How Beautiful the Beloved [NOOK Book]

Overview

“[A] confident, mystical, expansive project.”—Publishers Weekly

“[D]azzling and timeless . . . focus is so unwaveringly aimed toward the transcendent—not God, but the beloved—that we seem to slip into a less cluttered time.”—The Virginia Quarterly Review, “Editor’s Choice”

"Mary Oliver calls him '...a Walt Whitman without an inch of Whitman's bunting or oratory.' In these pages, he is more nearly a modern-day Rumi. This is not primarily a poetry of image, but of ideas, perfectly...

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How Beautiful the Beloved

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Overview

“[A] confident, mystical, expansive project.”—Publishers Weekly

“[D]azzling and timeless . . . focus is so unwaveringly aimed toward the transcendent—not God, but the beloved—that we seem to slip into a less cluttered time.”—The Virginia Quarterly Review, “Editor’s Choice”

"Mary Oliver calls him '...a Walt Whitman without an inch of Whitman's bunting or oratory.' In these pages, he is more nearly a modern-day Rumi. This is not primarily a poetry of image, but of ideas, perfectly distilled. Orr brings together the monumental themes of love and loss in small, spare, and exquisite koan-like poems."—ForeWord

"...magnetic poems that open the world of lyrical verse to the larger questions of what is true and timeless."
The Bloomsbury Review

Gregory Orr continues his acclaimed project on the “beloved” with a lyrical sequence about the joys and hungers of being fully engaged in life. Through concise, perfectly formed poems, he wakes us to the ecstatic possibilities of recognizing and risking love. Mary Oliver has called this project “gorgeous,” and said that he "speaks of the events that have no larger or more important rival in our lives—of our love and our loving."

If to say it once
And once only, then still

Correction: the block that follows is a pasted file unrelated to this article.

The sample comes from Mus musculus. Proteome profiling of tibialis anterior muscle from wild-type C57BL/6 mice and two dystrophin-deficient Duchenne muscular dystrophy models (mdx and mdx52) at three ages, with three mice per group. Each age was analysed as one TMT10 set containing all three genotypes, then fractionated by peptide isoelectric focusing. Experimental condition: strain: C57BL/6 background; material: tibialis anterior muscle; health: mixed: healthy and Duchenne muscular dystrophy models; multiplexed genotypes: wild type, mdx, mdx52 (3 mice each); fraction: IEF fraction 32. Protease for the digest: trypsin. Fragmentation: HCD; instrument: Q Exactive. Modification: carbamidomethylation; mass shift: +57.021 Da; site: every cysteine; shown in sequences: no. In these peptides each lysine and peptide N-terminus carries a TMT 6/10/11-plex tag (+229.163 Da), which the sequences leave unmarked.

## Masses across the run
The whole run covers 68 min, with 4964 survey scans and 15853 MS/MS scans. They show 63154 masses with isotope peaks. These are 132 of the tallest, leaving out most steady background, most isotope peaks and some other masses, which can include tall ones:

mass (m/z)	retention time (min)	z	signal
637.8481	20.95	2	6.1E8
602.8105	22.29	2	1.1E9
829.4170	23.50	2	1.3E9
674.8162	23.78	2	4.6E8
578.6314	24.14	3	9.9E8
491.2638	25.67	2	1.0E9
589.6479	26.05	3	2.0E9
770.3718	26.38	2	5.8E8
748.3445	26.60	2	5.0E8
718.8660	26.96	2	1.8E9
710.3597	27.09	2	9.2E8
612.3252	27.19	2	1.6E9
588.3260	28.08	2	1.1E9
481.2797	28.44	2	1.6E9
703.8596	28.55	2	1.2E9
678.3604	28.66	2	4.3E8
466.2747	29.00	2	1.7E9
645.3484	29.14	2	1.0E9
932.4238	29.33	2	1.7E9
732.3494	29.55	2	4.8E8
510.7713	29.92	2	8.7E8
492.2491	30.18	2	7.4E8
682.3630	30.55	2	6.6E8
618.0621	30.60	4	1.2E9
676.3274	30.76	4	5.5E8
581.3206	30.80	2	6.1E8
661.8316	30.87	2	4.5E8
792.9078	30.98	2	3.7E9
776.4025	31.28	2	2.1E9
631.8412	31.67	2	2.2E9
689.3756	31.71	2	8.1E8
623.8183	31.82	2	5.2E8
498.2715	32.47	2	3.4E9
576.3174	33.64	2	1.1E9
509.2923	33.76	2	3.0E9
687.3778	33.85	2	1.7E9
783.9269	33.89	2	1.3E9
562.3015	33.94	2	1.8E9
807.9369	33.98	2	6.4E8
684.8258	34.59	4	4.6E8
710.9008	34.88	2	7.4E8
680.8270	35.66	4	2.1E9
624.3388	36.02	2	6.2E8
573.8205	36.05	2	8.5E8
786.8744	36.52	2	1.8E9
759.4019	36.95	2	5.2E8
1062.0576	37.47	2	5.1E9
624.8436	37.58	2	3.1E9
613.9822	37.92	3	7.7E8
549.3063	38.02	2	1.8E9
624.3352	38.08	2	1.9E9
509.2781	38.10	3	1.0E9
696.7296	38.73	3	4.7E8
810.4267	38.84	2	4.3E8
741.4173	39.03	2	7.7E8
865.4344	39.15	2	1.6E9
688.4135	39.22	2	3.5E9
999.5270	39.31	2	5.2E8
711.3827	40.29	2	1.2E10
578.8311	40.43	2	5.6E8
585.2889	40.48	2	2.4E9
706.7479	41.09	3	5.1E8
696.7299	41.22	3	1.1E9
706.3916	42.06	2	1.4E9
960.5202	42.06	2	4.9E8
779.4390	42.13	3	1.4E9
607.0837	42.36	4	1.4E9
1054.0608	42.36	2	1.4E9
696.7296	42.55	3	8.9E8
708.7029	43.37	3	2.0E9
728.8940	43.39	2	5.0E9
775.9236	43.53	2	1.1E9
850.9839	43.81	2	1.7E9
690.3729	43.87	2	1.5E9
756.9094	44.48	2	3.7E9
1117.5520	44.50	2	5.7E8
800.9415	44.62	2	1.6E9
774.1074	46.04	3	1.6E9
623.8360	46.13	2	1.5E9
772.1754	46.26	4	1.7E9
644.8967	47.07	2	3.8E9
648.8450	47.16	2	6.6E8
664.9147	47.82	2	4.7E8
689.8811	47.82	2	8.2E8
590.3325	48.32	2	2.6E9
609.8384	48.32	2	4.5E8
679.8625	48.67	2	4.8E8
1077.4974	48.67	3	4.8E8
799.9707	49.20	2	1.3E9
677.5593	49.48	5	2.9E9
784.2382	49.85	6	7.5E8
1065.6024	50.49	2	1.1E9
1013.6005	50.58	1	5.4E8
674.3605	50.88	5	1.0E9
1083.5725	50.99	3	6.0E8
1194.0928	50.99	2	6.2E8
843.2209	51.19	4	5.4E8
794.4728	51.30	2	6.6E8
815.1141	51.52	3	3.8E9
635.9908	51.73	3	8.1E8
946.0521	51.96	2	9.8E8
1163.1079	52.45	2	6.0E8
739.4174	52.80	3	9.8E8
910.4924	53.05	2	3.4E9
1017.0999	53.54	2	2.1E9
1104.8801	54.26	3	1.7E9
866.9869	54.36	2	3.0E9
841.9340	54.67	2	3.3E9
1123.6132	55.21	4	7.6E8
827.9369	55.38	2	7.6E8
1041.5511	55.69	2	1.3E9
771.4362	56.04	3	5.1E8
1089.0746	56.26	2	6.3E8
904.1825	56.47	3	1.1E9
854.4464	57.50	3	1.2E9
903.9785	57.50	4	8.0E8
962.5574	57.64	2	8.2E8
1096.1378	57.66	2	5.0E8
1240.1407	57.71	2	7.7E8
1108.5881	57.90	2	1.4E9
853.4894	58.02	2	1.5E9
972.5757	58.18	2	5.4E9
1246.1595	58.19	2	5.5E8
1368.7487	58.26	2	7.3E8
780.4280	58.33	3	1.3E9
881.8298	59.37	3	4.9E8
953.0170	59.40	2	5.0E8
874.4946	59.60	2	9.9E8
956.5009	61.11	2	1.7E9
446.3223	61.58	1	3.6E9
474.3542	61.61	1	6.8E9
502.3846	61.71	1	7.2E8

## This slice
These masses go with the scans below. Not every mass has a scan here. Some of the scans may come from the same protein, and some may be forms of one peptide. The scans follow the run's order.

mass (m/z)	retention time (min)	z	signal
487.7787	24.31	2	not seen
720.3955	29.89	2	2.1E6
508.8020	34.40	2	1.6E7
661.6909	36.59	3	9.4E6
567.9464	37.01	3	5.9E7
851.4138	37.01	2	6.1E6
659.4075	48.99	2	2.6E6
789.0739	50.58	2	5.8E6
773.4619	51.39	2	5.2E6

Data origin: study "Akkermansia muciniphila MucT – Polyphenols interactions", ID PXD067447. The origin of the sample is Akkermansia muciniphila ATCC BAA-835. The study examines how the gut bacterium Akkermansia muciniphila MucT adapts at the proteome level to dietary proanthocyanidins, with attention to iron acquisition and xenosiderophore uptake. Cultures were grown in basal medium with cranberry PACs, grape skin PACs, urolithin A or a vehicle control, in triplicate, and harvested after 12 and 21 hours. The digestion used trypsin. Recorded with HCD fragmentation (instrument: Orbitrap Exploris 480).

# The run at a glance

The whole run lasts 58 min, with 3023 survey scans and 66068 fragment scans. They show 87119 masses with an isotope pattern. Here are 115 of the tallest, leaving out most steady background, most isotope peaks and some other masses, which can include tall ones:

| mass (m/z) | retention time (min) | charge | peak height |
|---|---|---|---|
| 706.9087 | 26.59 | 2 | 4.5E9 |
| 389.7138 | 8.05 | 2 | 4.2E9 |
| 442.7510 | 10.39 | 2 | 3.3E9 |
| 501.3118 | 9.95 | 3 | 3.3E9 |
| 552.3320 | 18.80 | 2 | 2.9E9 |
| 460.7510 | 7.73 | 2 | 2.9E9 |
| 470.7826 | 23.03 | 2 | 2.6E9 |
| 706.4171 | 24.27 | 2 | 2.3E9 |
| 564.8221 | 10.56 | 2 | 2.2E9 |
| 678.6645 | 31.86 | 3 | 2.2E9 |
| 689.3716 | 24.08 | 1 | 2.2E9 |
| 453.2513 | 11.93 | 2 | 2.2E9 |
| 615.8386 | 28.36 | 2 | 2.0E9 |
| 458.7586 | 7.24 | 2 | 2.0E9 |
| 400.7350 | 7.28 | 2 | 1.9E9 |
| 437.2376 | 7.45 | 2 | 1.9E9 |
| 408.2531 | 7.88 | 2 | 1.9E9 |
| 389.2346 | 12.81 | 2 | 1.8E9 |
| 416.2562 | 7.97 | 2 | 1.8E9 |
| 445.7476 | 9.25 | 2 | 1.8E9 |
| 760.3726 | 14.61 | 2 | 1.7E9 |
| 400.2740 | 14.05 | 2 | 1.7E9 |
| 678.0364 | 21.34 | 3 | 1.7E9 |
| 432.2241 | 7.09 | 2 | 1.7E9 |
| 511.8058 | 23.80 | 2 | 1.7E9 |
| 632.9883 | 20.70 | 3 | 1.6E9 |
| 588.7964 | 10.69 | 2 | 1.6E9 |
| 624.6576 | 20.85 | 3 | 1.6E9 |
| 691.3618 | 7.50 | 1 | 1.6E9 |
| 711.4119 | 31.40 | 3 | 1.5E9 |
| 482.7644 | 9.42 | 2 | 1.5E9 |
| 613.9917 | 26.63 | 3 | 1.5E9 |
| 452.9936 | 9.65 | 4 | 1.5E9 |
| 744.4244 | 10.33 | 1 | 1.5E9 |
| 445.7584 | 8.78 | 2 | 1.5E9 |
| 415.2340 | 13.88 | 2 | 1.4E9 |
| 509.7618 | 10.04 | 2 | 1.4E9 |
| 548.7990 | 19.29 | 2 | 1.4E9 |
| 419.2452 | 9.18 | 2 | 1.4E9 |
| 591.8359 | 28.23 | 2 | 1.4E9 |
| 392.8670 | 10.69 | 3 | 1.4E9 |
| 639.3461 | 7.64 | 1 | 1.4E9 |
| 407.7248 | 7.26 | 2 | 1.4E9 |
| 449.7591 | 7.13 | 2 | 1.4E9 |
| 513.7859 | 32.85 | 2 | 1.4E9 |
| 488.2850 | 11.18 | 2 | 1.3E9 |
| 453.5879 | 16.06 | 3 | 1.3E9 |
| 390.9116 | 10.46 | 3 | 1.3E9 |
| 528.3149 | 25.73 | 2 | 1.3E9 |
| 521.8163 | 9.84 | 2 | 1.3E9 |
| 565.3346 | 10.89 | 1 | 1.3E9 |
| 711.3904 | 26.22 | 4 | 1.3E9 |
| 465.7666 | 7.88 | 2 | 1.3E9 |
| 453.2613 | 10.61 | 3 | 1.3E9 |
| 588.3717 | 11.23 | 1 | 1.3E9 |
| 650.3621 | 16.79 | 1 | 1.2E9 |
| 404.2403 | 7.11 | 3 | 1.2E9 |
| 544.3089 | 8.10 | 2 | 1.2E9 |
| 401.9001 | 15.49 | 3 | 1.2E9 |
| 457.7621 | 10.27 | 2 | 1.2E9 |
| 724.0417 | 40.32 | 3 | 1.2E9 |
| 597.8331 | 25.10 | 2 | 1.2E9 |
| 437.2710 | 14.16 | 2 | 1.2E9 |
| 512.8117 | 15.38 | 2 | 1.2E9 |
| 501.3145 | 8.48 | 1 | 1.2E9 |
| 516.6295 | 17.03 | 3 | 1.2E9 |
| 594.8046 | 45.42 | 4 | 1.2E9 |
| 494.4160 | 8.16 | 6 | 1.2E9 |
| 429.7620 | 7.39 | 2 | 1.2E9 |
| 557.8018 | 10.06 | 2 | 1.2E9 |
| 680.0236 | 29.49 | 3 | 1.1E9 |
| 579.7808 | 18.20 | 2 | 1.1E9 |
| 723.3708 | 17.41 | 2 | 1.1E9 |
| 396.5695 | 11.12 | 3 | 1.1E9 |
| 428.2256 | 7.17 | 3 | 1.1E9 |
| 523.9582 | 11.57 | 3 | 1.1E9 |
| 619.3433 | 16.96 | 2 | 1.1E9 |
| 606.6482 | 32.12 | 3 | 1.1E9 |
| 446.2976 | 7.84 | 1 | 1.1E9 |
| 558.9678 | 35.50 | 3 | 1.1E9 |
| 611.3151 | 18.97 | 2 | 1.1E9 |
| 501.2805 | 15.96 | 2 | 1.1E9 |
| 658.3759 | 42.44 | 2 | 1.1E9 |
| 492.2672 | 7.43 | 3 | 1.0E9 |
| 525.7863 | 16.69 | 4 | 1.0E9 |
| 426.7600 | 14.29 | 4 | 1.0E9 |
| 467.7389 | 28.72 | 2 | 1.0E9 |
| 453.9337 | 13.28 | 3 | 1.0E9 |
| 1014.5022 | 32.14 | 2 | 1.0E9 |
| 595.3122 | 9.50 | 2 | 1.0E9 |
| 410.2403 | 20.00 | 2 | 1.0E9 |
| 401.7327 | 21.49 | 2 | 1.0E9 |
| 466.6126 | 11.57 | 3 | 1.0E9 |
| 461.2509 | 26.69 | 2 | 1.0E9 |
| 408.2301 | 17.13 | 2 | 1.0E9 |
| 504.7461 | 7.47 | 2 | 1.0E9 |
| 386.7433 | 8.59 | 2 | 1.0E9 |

To say: Yes.

And say it complete,
Say it as if the word
Filled the whole moment
With its absolute saying.

Later for “but,”
Later for “if.”

Now
Only the single syllable
That is the beloved.
That is the world.

Gregory Orr is the author of ten books of poetry. He teaches at the University of Virginia and lives in Charlottesville.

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Editorial Reviews

Publishers Weekly

In his sequel to Concerning the Book That Is the Body of the Beloved(2005), Orr offers more short (many don't break 10 lines), earnest poems that take as their central metaphor "the beloved," Orr's word for a conflation of a loved human being, the idea of a kind of higher power beyond the self at which love and energy are directed, and the poetry itself, which bears all this praise in what Orr calls "the Book." The best of these poems are compact missives addressing in the most direct language possible many of humanity's most dire needs and fears: "That single line: a rope/ The poem tossed out/ Into the dark./... / You're holding one end; The beloved, the other.// Rescue is imminent.// Too soon to say whose." Elsewhere, the language is so direct that it's more like journaling than poetry. Most perplexing and interesting, however, are many poems in which the language would fall flat, except that Orr's line breaks add meaning and almost Rilkian power; imagine this going down the page: "...death is real, and all/ That is/ Flows toward its brink.// No wonder we need/ Hope and courage-// What the book brings." (Apr.)